Why we should give the red card for assault on pensions

Unions in England have united against proposals that will make them work longer for less. Ours will be the next line of defence if politicians do not take note. Greg Dempster, AHDS general secretary

Greg Dempster

The UK government has set out its stall in relation to changes to pensions, making one change already (the move from RPI to CPI as the escalator for pensions in payment) and planning several more. The first of these is an increase in pension contributions, the second is a later retirement age and the third is a move to a career-average system of pension calculation. All these proposed changes flow from the Hutton review of public sector pensions. The UK Government will soon decide whether to implement some or all of them, in whole or in part. The Scottish Government will then have to decide whether it will choose to follow suit.

Teaching unions, among others, from south of the border have been understandably exercised about these issues. The NUT response was perhaps most predictable as a "traditional" union (indeed, I hear that the discussion at their conference which led to the agreement to ballot members on strike action was not a particularly heated affair, as they expect nothing less from the Conservative-led coalition). However, two more moderate unions in ATL (Association of Teachers and Lecturers) and NAHT (National Association of Head Teachers) were much more animated in their discussion of the Government's plans. Neither of these unions has ever been on strike. Over the years, each gained considerable increases in membership during past strikes by other unions. This in itself demonstrates very clearly the strength of feeling and opposition to these proposals.

At the NAHT conference at the end of April, delegates were told that headteachers could face an increase in pension contributions of 53 per cent or more - they stated that such an increase equates to around pound;140 a month or pound;1,680 a year for an average headteacher. Add to that the plan to increase pension age to 66, 67 or even older and the proposal to introduce career-average pensions - which will have most impact on the pensions of promoted post holders. It's little wonder they voted overwhelmingly in support of a ballot on industrial action up to and including strike action. Despite assurances from the Government that accrued benefits would be preserved, NAHT members were appalled by the proposals and the effect they would have on current and future generations of teachers and school leaders.

Three important points were made in the NAHT debate. The first was that in special schools, where both the physical and emotional demands on teachers can be considerable, and there can be more regular need to physically restrain pupils than in mainstream establishments, people begin to get "creaky" long before the current retirement age. It was considered unreasonable to expect staff to continue into their mid to late sixties in such roles.

The second was that there is already enough difficulty recruiting school leaders - shrinking pay-packets, increasing the length of careers and diminishing the value of pensions were not seen as a good way to help the situation. Delegates were reminded that the value of pensions in retirement had already been affected by the move from RPI to CPI as the pension escalator. It was noted that on a pension of only pound;10,000, this would result in approximately pound;49,000 less in pension payments over a 25- year period.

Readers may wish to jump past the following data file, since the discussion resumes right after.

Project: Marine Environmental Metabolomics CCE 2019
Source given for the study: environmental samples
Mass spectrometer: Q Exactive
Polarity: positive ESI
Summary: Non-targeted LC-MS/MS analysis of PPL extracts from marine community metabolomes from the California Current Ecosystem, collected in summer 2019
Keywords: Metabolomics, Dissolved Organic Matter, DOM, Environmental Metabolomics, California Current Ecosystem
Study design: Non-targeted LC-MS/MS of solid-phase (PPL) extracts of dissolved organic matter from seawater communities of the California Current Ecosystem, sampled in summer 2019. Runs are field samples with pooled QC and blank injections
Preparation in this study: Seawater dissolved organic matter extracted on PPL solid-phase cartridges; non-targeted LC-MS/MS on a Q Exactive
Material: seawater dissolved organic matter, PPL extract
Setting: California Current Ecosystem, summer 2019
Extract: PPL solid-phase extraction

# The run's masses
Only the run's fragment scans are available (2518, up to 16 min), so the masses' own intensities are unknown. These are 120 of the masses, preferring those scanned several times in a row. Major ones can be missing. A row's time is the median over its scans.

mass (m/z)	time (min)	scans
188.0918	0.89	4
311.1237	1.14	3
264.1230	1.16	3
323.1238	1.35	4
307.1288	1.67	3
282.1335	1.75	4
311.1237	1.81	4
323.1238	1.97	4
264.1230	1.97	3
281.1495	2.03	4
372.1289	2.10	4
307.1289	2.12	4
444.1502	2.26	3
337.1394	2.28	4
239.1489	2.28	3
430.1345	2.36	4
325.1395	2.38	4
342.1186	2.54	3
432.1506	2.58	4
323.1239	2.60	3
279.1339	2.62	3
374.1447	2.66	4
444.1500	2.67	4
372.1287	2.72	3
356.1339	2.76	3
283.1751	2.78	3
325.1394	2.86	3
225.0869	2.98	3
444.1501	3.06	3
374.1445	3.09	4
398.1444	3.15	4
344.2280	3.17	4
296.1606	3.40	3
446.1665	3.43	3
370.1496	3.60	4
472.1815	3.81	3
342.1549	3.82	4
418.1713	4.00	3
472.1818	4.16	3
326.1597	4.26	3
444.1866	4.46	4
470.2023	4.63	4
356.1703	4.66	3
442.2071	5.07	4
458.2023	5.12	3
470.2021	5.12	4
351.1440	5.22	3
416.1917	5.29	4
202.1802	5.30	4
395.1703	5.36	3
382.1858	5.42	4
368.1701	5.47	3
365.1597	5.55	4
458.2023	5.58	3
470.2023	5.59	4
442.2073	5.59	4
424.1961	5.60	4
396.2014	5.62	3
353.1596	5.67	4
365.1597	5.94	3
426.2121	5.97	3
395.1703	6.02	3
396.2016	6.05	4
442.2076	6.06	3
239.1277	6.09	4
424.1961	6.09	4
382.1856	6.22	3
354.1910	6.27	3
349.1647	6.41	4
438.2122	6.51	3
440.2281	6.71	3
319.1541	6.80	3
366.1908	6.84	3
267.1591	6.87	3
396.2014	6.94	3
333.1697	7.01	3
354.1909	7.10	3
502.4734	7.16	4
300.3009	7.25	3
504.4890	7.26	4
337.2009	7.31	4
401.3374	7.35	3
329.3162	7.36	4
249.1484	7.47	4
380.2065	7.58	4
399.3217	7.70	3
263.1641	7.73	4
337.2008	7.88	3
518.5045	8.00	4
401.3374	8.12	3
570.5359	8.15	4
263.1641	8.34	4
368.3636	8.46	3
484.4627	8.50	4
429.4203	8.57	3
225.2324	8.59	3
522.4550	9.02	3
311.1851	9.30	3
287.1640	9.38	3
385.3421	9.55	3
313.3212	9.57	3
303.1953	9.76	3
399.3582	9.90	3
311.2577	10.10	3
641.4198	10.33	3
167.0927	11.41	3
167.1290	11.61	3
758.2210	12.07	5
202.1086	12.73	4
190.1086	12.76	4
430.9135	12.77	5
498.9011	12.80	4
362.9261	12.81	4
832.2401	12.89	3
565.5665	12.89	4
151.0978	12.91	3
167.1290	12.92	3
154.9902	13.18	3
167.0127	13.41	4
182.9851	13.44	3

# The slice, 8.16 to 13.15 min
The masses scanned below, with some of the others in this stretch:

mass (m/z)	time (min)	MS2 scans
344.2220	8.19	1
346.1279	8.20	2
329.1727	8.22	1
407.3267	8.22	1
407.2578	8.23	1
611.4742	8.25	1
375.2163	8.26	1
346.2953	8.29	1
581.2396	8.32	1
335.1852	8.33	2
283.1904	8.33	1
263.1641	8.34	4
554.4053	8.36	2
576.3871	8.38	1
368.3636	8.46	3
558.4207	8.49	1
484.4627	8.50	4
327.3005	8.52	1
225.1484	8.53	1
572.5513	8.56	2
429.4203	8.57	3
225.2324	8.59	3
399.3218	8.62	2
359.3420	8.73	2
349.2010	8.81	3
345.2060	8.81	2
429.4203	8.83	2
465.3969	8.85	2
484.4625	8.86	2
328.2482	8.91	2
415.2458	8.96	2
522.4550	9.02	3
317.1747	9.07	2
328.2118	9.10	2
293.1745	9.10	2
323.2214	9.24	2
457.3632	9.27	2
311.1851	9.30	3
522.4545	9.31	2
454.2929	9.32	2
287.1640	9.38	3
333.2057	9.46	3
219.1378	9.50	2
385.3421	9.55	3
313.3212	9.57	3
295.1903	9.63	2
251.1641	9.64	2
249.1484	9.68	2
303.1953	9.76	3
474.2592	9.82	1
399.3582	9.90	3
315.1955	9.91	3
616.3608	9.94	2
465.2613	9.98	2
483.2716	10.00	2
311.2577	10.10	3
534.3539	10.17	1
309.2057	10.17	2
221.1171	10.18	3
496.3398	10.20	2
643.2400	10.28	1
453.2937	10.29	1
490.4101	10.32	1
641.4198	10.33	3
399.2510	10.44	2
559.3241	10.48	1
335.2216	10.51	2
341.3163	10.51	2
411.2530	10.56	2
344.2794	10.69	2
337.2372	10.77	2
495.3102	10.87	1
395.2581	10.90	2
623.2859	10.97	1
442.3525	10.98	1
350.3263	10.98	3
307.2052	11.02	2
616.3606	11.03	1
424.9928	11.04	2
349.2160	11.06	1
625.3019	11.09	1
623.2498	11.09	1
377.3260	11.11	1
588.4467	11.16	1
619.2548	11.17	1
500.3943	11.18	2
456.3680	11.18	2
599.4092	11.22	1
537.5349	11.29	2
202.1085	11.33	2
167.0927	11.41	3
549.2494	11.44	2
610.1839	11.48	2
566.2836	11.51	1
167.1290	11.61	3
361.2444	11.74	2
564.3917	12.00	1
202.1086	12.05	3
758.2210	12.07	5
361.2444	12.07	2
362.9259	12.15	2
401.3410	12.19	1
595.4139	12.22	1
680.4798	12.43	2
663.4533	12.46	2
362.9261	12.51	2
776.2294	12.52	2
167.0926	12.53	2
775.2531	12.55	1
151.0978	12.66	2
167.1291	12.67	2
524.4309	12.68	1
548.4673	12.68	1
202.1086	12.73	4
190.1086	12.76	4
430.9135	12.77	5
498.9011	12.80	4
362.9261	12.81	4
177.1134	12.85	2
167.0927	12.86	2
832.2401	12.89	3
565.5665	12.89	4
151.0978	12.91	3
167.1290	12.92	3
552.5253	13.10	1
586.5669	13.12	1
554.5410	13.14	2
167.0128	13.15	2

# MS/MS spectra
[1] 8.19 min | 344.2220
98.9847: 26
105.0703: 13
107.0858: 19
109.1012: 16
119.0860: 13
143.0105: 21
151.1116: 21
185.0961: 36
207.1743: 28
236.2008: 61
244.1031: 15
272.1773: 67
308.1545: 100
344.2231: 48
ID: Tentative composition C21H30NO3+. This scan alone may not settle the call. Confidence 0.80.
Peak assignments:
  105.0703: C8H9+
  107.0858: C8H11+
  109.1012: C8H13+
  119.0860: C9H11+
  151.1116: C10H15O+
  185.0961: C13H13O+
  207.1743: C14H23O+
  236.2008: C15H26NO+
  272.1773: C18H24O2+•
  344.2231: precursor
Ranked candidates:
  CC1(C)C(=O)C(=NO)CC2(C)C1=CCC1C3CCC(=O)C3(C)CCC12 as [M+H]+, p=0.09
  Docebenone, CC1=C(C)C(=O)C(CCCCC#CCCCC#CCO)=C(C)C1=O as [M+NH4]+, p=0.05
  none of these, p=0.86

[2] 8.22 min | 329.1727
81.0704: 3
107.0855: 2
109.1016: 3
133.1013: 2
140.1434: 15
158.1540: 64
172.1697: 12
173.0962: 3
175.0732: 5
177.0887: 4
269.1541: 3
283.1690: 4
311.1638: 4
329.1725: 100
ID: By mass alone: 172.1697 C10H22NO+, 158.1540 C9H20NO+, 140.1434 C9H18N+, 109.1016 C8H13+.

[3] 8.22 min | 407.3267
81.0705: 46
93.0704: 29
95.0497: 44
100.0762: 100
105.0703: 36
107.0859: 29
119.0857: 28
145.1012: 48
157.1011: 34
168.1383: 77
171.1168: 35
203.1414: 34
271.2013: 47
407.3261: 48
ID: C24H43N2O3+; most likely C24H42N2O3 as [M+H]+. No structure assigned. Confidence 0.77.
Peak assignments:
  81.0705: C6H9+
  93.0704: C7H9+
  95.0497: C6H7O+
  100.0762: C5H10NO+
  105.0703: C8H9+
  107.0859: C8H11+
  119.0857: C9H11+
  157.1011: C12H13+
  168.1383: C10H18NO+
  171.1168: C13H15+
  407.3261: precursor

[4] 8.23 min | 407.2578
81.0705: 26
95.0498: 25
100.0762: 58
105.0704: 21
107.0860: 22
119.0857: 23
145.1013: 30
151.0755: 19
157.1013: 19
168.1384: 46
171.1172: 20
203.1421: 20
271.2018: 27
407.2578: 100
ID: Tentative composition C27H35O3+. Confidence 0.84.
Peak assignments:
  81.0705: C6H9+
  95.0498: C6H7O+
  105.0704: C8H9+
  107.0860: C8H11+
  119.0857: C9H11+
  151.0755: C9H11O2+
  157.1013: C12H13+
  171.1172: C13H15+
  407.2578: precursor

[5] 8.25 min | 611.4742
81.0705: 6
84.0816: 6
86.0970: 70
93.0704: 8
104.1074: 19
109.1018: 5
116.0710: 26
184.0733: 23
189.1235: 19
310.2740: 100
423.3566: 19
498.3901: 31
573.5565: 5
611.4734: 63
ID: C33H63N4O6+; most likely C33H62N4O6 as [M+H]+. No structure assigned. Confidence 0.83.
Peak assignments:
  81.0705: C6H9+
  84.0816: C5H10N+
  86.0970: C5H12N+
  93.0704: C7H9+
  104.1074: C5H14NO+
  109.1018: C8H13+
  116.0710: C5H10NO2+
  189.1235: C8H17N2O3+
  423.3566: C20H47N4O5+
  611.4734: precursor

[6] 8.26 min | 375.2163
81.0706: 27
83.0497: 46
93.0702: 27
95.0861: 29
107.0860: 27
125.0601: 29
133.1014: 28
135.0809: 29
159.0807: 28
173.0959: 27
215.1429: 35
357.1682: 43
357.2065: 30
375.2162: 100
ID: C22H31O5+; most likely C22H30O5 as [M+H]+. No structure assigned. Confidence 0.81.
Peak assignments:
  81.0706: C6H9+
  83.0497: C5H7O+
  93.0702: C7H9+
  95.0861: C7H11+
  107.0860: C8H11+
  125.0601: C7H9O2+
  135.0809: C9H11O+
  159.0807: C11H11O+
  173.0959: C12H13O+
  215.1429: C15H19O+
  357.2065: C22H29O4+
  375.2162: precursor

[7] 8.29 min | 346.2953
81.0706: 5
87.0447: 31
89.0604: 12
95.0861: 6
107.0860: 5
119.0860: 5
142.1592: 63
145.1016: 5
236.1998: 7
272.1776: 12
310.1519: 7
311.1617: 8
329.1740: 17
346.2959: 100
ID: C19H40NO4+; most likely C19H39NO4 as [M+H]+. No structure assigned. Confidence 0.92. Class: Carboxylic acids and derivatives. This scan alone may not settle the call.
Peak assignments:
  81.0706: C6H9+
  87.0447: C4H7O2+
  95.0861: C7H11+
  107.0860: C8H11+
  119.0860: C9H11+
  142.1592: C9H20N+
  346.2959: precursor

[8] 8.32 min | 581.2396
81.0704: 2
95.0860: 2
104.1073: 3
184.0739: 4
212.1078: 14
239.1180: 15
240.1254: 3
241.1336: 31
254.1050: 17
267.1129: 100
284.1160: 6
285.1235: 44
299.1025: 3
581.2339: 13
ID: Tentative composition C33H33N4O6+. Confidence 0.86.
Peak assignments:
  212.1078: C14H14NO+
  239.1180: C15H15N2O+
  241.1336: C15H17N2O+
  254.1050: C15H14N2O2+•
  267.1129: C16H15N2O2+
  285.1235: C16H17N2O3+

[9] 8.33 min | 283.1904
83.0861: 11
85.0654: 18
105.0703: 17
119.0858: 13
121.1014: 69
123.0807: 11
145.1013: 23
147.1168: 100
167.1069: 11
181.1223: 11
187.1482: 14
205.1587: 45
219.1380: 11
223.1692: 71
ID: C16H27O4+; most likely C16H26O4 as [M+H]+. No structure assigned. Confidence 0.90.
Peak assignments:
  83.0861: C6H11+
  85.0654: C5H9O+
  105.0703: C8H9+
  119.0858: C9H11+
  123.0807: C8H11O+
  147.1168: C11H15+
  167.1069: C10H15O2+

The third was that statistics show each year worked after the age of 60 has a considerable effect on longevity. This means that while pensionable age is increasing because of increased life expectancy, a consequence may actually be to reduce life expectancy. Further, while teachers would still be able to preserve their health and length of retirement by taking an actuarially reduced pension at 55, it would come with a hefty 42 per cent actuarial reduction.

Of course, we shouldn't forget about changes agreed to the teachers' pension scheme only a few years ago, which realised significant savings for employers and put a cap on their contributions. These were designed to ensure the scheme was affordable and sustainable.

It is against this backdrop that the UK Government is being encouraged to think again about its cost-saving measures for pensions. Michael Gove, Westminster's Education Secretary, has tried to reassure the education sector that he will fight their corner in discussions with the Treasury and that he will listen and negotiate with unions. Neither ATL nor NAHT delegates seemed particularly reassured.

If these proposals go ahead in England, then there will be incredible pressure on Scottish politicians to follow suit. It would only be at that point that there would be a legitimate possibility of industrial action in Scotland (since there must be a trade dispute for industrial action to be lawful). If the UK Government goes ahead and the Scottish Government plans to take similar action, it would be very surprising if Scottish unions, including AHDS - which has never balloted its members on strike action, let alone walked out - did not take a similarly resolute stand against plans to increase teachers' pension contributions and to make people work longer for smaller pensions.

How the UK Government reacts to the united front being presented by unions in England will be interesting to watch and will, to a large degree, dictate the probability of action here in Scotland. Hopefully it will listen to the united voice of our colleagues south of the border. They certainly have our support.

Greg Dempster is general secretary of the Association of Headteachers and Deputes in Scotland.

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